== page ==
Meanwhile, we need to work out what to do about my dad’s 97th birthday which is coming up at the end of August. In the past, he’s banned more than two visitors at a time because it makes him tired. But so far, he’s agreed that we can all come down. I’m hoping he doesn’t change his mind. Ninety seven years is a pretty big landmark.
Meanwhile, thank you so much for your lovely emails. Here’s one from Julie which I found very moving because of the courage it showed and her determination to see the positive side in life.
“I always read your diary page and love hearing about Rose and George.
“I had cancer a few years ago and had a right sided mastectomy. My eldest granddaughter was three at the time and wanted to know all about it. I bent over one day and my ‘softie’ fell out of my bra. My granddaughter put it on her head and ran round the room. Then she told the local vicar ‘chapter and verse’ about my missing hat and where it had come from!”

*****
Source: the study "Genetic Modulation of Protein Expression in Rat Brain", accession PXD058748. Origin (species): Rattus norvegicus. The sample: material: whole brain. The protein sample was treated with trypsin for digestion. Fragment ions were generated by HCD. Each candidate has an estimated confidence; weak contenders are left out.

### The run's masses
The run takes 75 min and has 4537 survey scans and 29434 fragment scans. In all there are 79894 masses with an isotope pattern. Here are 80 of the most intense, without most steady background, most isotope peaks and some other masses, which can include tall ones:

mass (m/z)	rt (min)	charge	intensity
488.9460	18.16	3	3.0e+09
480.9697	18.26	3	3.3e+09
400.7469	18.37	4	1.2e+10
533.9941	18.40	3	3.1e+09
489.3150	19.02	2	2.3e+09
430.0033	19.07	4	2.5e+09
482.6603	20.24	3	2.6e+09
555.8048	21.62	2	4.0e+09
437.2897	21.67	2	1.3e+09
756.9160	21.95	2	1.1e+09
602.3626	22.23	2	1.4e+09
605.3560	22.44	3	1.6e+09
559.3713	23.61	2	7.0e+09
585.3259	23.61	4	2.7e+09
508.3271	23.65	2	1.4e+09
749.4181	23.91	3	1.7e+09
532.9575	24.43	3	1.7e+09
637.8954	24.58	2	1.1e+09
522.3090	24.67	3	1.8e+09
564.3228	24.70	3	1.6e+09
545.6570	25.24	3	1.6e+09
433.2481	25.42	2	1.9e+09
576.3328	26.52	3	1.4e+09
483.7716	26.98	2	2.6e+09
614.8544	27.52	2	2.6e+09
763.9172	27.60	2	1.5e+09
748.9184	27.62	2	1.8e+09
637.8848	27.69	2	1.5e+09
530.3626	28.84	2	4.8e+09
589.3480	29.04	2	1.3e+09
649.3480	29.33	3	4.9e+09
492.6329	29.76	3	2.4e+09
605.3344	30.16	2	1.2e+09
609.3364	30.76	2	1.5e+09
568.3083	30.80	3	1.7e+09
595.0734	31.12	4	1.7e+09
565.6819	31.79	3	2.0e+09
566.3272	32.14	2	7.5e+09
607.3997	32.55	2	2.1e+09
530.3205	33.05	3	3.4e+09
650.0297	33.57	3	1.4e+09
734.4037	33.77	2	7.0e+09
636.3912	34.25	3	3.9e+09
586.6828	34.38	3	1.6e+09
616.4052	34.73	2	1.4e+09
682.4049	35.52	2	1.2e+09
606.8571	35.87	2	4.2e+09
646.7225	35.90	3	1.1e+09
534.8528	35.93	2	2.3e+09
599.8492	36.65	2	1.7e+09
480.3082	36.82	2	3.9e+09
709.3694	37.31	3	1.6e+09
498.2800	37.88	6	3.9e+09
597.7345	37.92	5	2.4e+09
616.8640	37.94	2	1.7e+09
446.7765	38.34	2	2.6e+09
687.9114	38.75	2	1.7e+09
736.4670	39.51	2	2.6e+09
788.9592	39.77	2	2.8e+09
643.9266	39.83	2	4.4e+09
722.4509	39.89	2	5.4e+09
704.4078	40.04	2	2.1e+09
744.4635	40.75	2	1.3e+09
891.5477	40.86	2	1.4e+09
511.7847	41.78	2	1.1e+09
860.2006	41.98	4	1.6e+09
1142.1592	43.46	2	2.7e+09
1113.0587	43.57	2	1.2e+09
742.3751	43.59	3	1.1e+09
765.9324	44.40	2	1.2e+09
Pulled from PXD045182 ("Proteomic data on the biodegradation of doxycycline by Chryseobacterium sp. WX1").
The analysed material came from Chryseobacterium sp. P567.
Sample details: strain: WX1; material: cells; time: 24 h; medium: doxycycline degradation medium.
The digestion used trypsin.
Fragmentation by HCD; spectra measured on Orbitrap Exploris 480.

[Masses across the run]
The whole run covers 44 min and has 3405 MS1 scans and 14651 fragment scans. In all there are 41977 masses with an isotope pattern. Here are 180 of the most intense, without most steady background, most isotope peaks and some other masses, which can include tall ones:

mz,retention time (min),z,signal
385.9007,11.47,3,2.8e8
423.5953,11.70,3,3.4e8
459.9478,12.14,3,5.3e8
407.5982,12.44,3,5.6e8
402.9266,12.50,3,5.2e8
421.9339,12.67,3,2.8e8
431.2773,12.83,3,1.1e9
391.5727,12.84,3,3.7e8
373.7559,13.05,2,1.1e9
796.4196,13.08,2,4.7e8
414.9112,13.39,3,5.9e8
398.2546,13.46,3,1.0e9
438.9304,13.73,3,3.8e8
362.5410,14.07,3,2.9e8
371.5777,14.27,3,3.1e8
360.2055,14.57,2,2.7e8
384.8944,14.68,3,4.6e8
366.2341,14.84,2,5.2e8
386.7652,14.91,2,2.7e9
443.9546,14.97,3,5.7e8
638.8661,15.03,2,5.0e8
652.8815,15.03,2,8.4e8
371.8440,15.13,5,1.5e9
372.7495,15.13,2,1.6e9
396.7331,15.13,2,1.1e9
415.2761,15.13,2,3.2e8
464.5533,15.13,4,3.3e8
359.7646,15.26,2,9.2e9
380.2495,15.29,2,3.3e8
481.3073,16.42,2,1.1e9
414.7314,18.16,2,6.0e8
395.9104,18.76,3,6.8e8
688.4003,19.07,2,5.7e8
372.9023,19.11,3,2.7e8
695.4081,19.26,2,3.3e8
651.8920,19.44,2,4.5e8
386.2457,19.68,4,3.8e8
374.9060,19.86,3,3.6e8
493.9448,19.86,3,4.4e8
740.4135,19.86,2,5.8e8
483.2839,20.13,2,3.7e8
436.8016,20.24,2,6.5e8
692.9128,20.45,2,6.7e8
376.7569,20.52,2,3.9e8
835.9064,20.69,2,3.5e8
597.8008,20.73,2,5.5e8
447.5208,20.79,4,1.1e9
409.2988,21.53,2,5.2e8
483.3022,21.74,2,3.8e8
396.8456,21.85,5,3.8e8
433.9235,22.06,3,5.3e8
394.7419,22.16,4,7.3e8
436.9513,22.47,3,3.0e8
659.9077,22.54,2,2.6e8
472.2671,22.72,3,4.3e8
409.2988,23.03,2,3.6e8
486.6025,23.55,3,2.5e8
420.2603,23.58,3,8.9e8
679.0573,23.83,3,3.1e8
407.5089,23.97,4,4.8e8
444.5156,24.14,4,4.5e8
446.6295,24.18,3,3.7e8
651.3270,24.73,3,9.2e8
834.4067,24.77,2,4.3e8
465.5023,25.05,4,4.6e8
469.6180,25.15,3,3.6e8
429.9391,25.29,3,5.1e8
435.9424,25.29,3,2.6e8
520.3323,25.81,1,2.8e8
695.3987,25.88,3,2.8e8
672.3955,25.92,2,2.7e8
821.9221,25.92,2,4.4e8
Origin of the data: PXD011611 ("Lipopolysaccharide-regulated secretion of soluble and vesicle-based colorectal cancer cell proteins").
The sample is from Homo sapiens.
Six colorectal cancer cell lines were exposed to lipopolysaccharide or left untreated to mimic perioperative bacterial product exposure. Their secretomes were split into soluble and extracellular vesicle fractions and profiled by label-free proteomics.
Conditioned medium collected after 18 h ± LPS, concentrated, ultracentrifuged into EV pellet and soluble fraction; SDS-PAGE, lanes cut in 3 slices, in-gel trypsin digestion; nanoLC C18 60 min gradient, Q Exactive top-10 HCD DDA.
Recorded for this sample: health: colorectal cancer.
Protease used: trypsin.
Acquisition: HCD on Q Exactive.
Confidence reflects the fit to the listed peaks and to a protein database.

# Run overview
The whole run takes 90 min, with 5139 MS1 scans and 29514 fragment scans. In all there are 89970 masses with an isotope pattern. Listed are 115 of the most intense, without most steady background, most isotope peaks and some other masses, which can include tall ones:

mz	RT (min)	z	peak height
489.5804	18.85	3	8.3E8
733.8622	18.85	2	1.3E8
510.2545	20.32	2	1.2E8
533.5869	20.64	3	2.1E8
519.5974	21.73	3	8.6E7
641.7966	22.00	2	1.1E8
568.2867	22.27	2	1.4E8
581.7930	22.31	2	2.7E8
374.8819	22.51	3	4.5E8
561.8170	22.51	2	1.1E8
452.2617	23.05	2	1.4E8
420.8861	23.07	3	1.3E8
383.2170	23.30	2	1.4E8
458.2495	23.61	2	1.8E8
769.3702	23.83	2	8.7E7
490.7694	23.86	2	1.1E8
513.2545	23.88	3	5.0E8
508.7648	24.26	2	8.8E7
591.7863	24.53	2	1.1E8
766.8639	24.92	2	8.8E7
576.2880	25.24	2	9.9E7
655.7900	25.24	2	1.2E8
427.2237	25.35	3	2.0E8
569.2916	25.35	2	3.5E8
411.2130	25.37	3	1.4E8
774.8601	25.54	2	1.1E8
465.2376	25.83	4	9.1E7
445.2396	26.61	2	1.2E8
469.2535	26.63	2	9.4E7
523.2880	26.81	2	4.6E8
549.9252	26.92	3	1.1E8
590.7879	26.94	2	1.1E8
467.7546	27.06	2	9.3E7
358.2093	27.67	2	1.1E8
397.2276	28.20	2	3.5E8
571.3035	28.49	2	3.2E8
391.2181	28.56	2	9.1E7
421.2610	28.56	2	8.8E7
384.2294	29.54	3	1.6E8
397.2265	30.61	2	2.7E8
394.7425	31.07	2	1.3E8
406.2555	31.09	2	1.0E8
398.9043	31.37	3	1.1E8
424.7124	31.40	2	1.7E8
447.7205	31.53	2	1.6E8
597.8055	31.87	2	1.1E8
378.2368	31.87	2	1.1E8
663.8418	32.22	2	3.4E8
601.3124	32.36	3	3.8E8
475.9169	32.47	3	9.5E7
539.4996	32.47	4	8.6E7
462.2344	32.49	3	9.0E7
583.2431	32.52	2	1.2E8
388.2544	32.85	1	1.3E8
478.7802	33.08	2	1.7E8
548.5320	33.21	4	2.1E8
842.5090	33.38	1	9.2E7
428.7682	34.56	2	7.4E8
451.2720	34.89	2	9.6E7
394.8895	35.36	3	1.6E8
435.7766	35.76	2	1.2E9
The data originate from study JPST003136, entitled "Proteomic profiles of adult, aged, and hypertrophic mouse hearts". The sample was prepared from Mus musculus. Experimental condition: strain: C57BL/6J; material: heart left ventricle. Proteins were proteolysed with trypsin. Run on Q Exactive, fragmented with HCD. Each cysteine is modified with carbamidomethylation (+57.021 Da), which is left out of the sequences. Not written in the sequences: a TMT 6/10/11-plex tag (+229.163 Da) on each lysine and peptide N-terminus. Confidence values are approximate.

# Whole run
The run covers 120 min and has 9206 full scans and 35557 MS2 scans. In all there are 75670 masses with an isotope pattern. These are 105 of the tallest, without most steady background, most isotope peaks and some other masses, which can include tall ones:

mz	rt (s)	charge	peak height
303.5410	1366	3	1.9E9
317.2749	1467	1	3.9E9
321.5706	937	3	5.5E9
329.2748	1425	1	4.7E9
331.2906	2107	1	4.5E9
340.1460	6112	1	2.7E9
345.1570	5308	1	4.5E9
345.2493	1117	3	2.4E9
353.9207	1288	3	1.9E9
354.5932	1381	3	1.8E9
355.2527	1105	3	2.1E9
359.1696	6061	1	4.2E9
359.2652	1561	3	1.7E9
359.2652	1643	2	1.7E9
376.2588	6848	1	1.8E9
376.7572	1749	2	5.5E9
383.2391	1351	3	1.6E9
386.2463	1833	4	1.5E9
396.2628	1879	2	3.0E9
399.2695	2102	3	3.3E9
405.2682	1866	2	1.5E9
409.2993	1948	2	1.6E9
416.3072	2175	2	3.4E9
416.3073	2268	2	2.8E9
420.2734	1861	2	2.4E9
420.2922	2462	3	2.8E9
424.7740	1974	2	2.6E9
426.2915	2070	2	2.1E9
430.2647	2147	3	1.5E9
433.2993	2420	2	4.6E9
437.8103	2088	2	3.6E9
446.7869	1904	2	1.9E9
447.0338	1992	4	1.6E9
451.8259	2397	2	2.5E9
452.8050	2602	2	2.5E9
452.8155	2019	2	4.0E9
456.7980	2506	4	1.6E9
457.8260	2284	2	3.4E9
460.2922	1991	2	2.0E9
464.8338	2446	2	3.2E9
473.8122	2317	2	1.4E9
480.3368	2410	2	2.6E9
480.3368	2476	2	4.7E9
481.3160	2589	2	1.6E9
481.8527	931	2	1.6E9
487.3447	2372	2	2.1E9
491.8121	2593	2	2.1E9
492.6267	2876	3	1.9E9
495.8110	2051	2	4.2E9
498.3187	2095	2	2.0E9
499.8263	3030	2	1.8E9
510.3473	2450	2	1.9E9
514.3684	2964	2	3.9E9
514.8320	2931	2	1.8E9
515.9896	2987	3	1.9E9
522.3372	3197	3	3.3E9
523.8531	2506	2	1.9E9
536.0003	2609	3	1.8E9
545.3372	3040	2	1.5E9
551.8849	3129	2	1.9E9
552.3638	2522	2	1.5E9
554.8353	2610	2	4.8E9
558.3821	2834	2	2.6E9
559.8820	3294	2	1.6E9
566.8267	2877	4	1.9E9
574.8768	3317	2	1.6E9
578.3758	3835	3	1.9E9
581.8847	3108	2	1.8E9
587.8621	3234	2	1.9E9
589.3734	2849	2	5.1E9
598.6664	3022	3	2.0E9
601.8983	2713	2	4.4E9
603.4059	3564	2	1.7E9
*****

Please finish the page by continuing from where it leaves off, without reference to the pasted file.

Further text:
Children have an amazing way of looking at the world, don’t you think? They raise our spirits at a time when we need exactly that.
There it is! The doorbell. My grandchildren have popped round to play. I did ask them for lunch but apparently they had theirs at 11am because they’ve been up since 5am. (I call it GMT: Grandchildren Mean Time!)
Excuse me while I go and greet them. The last few months have shown me how important it is to make the most of each minute. Children grow up so fast! I know every generation says this but it seems even more true right now.
And when they’ve gone, I’m going to order that changing robe to save my daughter’s blushes!
Jane Corry is the author of the bestselling I Made A Mistake about a daughter-in-law and her much-loved mother-in-law. Published by Penguin, £6.99 in paperback and also available as an e-book and audio, narrated by Emilia Fox. http://bit.ly/IMadeaMistake OR https://www.hive.co.uk/Product/Jane-Corry/I-Made-a-Mistake/24376830